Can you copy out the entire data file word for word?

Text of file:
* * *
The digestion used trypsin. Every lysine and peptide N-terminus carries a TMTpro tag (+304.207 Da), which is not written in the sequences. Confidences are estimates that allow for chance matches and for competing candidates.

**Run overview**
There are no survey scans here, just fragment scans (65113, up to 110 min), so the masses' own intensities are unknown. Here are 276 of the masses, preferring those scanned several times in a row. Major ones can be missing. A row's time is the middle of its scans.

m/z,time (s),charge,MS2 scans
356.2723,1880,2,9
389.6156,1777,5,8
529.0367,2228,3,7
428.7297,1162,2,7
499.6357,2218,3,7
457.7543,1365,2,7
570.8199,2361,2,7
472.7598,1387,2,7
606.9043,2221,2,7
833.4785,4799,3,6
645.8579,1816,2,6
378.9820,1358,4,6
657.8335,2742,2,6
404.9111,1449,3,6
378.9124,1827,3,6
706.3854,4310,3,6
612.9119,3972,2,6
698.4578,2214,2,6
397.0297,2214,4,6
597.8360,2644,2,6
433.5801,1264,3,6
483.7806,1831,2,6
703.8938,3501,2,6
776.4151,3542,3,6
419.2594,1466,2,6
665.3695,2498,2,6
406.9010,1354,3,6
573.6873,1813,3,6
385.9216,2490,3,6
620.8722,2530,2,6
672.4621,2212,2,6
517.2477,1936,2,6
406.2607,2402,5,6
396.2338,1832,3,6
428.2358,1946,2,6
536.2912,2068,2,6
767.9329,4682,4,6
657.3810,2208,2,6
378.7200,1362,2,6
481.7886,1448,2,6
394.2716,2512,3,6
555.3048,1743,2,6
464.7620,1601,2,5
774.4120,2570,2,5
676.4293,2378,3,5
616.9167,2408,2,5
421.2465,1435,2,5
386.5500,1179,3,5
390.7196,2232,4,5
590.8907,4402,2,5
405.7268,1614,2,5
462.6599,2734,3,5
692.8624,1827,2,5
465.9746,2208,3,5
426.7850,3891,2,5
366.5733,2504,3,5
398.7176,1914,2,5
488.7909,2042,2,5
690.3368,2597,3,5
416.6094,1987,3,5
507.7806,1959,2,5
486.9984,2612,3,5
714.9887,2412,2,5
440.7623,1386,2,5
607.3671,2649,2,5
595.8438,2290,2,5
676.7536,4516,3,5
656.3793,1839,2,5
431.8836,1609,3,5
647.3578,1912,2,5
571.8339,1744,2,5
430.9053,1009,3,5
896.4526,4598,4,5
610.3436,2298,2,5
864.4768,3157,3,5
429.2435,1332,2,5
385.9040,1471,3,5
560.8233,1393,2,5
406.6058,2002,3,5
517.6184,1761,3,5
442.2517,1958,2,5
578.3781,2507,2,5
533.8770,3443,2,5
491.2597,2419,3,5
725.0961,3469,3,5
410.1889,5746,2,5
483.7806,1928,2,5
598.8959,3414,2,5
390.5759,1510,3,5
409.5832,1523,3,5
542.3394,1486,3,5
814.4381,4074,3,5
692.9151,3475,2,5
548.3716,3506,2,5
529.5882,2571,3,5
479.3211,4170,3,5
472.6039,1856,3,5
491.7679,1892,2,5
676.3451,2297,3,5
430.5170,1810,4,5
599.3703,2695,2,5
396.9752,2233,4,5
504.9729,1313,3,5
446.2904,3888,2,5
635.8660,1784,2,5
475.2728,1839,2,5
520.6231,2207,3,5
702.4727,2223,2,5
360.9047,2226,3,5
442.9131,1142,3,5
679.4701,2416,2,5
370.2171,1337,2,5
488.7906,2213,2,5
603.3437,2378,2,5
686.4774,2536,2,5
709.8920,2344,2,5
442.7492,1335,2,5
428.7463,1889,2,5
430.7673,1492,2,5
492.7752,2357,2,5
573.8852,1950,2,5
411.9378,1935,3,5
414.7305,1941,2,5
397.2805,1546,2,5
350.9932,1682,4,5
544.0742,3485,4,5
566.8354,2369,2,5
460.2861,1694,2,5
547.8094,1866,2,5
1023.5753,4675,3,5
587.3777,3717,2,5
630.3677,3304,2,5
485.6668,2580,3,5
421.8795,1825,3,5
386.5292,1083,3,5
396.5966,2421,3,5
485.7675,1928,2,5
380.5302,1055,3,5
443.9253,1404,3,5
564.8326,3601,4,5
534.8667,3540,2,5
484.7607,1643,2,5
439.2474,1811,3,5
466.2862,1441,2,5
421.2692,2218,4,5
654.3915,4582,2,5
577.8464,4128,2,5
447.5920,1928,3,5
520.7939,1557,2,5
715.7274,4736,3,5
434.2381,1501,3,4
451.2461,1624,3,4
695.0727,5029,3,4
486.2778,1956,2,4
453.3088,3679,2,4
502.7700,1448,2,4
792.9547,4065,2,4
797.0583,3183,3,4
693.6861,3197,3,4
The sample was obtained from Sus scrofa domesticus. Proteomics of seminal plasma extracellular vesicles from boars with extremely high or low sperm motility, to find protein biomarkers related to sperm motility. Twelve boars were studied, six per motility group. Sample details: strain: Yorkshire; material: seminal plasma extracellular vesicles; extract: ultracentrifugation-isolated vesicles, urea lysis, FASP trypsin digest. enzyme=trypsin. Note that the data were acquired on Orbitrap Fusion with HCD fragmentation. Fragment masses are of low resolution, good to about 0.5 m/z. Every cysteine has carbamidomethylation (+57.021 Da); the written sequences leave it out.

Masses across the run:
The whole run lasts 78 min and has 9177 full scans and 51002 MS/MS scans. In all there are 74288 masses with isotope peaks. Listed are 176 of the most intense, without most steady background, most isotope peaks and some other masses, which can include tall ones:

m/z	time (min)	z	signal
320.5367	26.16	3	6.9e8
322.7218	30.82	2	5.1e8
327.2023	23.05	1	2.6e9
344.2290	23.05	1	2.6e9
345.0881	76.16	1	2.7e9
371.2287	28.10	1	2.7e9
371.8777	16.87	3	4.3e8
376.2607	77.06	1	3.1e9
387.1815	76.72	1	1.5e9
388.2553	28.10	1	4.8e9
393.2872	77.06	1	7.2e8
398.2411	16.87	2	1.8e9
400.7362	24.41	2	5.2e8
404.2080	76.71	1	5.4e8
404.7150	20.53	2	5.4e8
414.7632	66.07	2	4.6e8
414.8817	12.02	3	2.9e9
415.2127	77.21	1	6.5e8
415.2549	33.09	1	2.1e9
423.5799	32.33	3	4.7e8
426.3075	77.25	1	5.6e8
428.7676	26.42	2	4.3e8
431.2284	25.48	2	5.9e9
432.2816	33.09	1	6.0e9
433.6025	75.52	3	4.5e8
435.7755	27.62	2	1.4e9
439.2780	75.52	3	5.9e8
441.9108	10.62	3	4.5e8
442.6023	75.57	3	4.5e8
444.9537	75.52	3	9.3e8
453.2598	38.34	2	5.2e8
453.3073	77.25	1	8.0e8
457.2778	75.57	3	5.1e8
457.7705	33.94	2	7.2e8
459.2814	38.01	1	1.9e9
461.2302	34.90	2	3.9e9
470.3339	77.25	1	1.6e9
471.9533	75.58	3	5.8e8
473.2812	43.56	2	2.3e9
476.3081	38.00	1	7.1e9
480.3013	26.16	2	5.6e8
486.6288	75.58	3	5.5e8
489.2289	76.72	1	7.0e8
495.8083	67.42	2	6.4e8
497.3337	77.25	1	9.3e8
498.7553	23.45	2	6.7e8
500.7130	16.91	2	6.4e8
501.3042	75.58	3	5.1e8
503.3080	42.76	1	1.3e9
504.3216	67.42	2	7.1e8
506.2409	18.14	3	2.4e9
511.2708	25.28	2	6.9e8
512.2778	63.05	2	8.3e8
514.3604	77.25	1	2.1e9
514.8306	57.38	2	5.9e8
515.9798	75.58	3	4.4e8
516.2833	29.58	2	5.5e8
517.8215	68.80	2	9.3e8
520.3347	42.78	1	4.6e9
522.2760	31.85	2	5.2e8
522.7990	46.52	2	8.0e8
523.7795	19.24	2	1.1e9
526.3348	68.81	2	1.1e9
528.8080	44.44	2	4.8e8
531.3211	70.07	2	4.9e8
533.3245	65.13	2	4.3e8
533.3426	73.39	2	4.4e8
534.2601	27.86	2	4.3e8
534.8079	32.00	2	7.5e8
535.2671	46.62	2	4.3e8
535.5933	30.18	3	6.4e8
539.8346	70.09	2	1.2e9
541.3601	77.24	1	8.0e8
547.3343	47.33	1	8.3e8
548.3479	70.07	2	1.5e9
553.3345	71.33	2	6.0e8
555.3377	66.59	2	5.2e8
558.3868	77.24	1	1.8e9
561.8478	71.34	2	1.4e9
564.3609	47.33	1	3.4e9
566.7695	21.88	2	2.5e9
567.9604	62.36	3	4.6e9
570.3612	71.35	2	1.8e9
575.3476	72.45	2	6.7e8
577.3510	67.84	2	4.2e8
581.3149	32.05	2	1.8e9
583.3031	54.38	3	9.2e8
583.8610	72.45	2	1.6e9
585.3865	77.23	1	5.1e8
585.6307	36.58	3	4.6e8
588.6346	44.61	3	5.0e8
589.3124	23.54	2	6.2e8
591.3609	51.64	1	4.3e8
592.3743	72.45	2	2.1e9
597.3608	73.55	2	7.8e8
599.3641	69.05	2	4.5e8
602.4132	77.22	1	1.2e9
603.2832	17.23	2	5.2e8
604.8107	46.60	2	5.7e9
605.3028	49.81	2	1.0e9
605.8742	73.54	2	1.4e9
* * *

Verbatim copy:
The digestion used trypsin. Every lysine and peptide N-terminus carries a TMTpro tag (+304.207 Da), which is not written in the sequences. Confidences are estimates that allow for chance matches and for competing candidates.

**Run overview**
There are no survey scans here, just fragment scans (65113, up to 110 min), so the masses' own intensities are unknown. Here are 276 of the masses, preferring those scanned several times in a row. Major ones can be missing. A row's time is the middle of its scans.

m/z,time (s),charge,MS2 scans
356.2723,1880,2,9
389.6156,1777,5,8
529.0367,2228,3,7
428.7297,1162,2,7
499.6357,2218,3,7
457.7543,1365,2,7
570.8199,2361,2,7
472.7598,1387,2,7
606.9043,2221,2,7
833.4785,4799,3,6
645.8579,1816,2,6
378.9820,1358,4,6
657.8335,2742,2,6
404.9111,1449,3,6
378.9124,1827,3,6
706.3854,4310,3,6
612.9119,3972,2,6
698.4578,2214,2,6
397.0297,2214,4,6
597.8360,2644,2,6
433.5801,1264,3,6
483.7806,1831,2,6
703.8938,3501,2,6
776.4151,3542,3,6
419.2594,1466,2,6
665.3695,2498,2,6
406.9010,1354,3,6
573.6873,1813,3,6
385.9216,2490,3,6
620.8722,2530,2,6
672.4621,2212,2,6
517.2477,1936,2,6
406.2607,2402,5,6
396.2338,1832,3,6
428.2358,1946,2,6
536.2912,2068,2,6
767.9329,4682,4,6
657.3810,2208,2,6
378.7200,1362,2,6
481.7886,1448,2,6
394.2716,2512,3,6
555.3048,1743,2,6
464.7620,1601,2,5
774.4120,2570,2,5
676.4293,2378,3,5
616.9167,2408,2,5
421.2465,1435,2,5
386.5500,1179,3,5
390.7196,2232,4,5
590.8907,4402,2,5
405.7268,1614,2,5
462.6599,2734,3,5
692.8624,1827,2,5
465.9746,2208,3,5
426.7850,3891,2,5
366.5733,2504,3,5
398.7176,1914,2,5
488.7909,2042,2,5
690.3368,2597,3,5
416.6094,1987,3,5
507.7806,1959,2,5
486.9984,2612,3,5
714.9887,2412,2,5
440.7623,1386,2,5
607.3671,2649,2,5
595.8438,2290,2,5
676.7536,4516,3,5
656.3793,1839,2,5
431.8836,1609,3,5
647.3578,1912,2,5
571.8339,1744,2,5
430.9053,1009,3,5
896.4526,4598,4,5
610.3436,2298,2,5
864.4768,3157,3,5
429.2435,1332,2,5
385.9040,1471,3,5
560.8233,1393,2,5
406.6058,2002,3,5
517.6184,1761,3,5
442.2517,1958,2,5
578.3781,2507,2,5
533.8770,3443,2,5
491.2597,2419,3,5
725.0961,3469,3,5
410.1889,5746,2,5
483.7806,1928,2,5
598.8959,3414,2,5
390.5759,1510,3,5
409.5832,1523,3,5
542.3394,1486,3,5
814.4381,4074,3,5
692.9151,3475,2,5
548.3716,3506,2,5
529.5882,2571,3,5
479.3211,4170,3,5
472.6039,1856,3,5
491.7679,1892,2,5
676.3451,2297,3,5
430.5170,1810,4,5
599.3703,2695,2,5
396.9752,2233,4,5
504.9729,1313,3,5
446.2904,3888,2,5
635.8660,1784,2,5
475.2728,1839,2,5
520.6231,2207,3,5
702.4727,2223,2,5
360.9047,2226,3,5
442.9131,1142,3,5
679.4701,2416,2,5
370.2171,1337,2,5
488.7906,2213,2,5
603.3437,2378,2,5
686.4774,2536,2,5
709.8920,2344,2,5
442.7492,1335,2,5
428.7463,1889,2,5
430.7673,1492,2,5
492.7752,2357,2,5
573.8852,1950,2,5
411.9378,1935,3,5
414.7305,1941,2,5
397.2805,1546,2,5
350.9932,1682,4,5
544.0742,3485,4,5
566.8354,2369,2,5
460.2861,1694,2,5
547.8094,1866,2,5
1023.5753,4675,3,5
587.3777,3717,2,5
630.3677,3304,2,5
485.6668,2580,3,5
421.8795,1825,3,5
386.5292,1083,3,5
396.5966,2421,3,5
485.7675,1928,2,5
380.5302,1055,3,5
443.9253,1404,3,5
564.8326,3601,4,5
534.8667,3540,2,5
484.7607,1643,2,5
439.2474,1811,3,5
466.2862,1441,2,5
421.2692,2218,4,5
654.3915,4582,2,5
577.8464,4128,2,5
447.5920,1928,3,5
520.7939,1557,2,5
715.7274,4736,3,5
434.2381,1501,3,4
451.2461,1624,3,4
695.0727,5029,3,4
486.2778,1956,2,4
453.3088,3679,2,4
502.7700,1448,2,4
792.9547,4065,2,4
797.0583,3183,3,4
693.6861,3197,3,4
The sample was obtained from Sus scrofa domesticus. Proteomics of seminal plasma extracellular vesicles from boars with extremely high or low sperm motility, to find protein biomarkers related to sperm motility. Twelve boars were studied, six per motility group. Sample details: strain: Yorkshire; material: seminal plasma extracellular vesicles; extract: ultracentrifugation-isolated vesicles, urea lysis, FASP trypsin digest. enzyme=trypsin. Note that the data were acquired on Orbitrap Fusion with HCD fragmentation. Fragment masses are of low resolution, good to about 0.5 m/z. Every cysteine has carbamidomethylation (+57.021 Da); the written sequences leave it out.

Masses across the run:
The whole run lasts 78 min and has 9177 full scans and 51002 MS/MS scans. In all there are 74288 masses with isotope peaks. Listed are 176 of the most intense, without most steady background, most isotope peaks and some other masses, which can include tall ones:

m/z	time (min)	z	signal
320.5367	26.16	3	6.9e8
322.7218	30.82	2	5.1e8
327.2023	23.05	1	2.6e9
344.2290	23.05	1	2.6e9
345.0881	76.16	1	2.7e9
371.2287	28.10	1	2.7e9
371.8777	16.87	3	4.3e8
376.2607	77.06	1	3.1e9
387.1815	76.72	1	1.5e9
388.2553	28.10	1	4.8e9
393.2872	77.06	1	7.2e8
398.2411	16.87	2	1.8e9
400.7362	24.41	2	5.2e8
404.2080	76.71	1	5.4e8
404.7150	20.53	2	5.4e8
414.7632	66.07	2	4.6e8
414.8817	12.02	3	2.9e9
415.2127	77.21	1	6.5e8
415.2549	33.09	1	2.1e9
423.5799	32.33	3	4.7e8
426.3075	77.25	1	5.6e8
428.7676	26.42	2	4.3e8
431.2284	25.48	2	5.9e9
432.2816	33.09	1	6.0e9
433.6025	75.52	3	4.5e8
435.7755	27.62	2	1.4e9
439.2780	75.52	3	5.9e8
441.9108	10.62	3	4.5e8
442.6023	75.57	3	4.5e8
444.9537	75.52	3	9.3e8
453.2598	38.34	2	5.2e8
453.3073	77.25	1	8.0e8
457.2778	75.57	3	5.1e8
457.7705	33.94	2	7.2e8
459.2814	38.01	1	1.9e9
461.2302	34.90	2	3.9e9
470.3339	77.25	1	1.6e9
471.9533	75.58	3	5.8e8
473.2812	43.56	2	2.3e9
476.3081	38.00	1	7.1e9
480.3013	26.16	2	5.6e8
486.6288	75.58	3	5.5e8
489.2289	76.72	1	7.0e8
495.8083	67.42	2	6.4e8
497.3337	77.25	1	9.3e8
498.7553	23.45	2	6.7e8
500.7130	16.91	2	6.4e8
501.3042	75.58	3	5.1e8
503.3080	42.76	1	1.3e9
504.3216	67.42	2	7.1e8
506.2409	18.14	3	2.4e9
511.2708	25.28	2	6.9e8
512.2778	63.05	2	8.3e8
514.3604	77.25	1	2.1e9
514.8306	57.38	2	5.9e8
515.9798	75.58	3	4.4e8
516.2833	29.58	2	5.5e8
517.8215	68.80	2	9.3e8
520.3347	42.78	1	4.6e9
522.2760	31.85	2	5.2e8
522.7990	46.52	2	8.0e8
523.7795	19.24	2	1.1e9
526.3348	68.81	2	1.1e9
528.8080	44.44	2	4.8e8
531.3211	70.07	2	4.9e8
533.3245	65.13	2	4.3e8
533.3426	73.39	2	4.4e8
534.2601	27.86	2	4.3e8
534.8079	32.00	2	7.5e8
535.2671	46.62	2	4.3e8
535.5933	30.18	3	6.4e8
539.8346	70.09	2	1.2e9
541.3601	77.24	1	8.0e8
547.3343	47.33	1	8.3e8
548.3479	70.07	2	1.5e9
553.3345	71.33	2	6.0e8
555.3377	66.59	2	5.2e8
558.3868	77.24	1	1.8e9
561.8478	71.34	2	1.4e9
564.3609	47.33	1	3.4e9
566.7695	21.88	2	2.5e9
567.9604	62.36	3	4.6e9
570.3612	71.35	2	1.8e9
575.3476	72.45	2	6.7e8
577.3510	67.84	2	4.2e8
581.3149	32.05	2	1.8e9
583.3031	54.38	3	9.2e8
583.8610	72.45	2	1.6e9
585.3865	77.23	1	5.1e8
585.6307	36.58	3	4.6e8
588.6346	44.61	3	5.0e8
589.3124	23.54	2	6.2e8
591.3609	51.64	1	4.3e8
592.3743	72.45	2	2.1e9
597.3608	73.55	2	7.8e8
599.3641	69.05	2	4.5e8
602.4132	77.22	1	1.2e9
603.2832	17.23	2	5.2e8
604.8107	46.60	2	5.7e9
605.3028	49.81	2	1.0e9
605.8742	73.54	2	1.4e9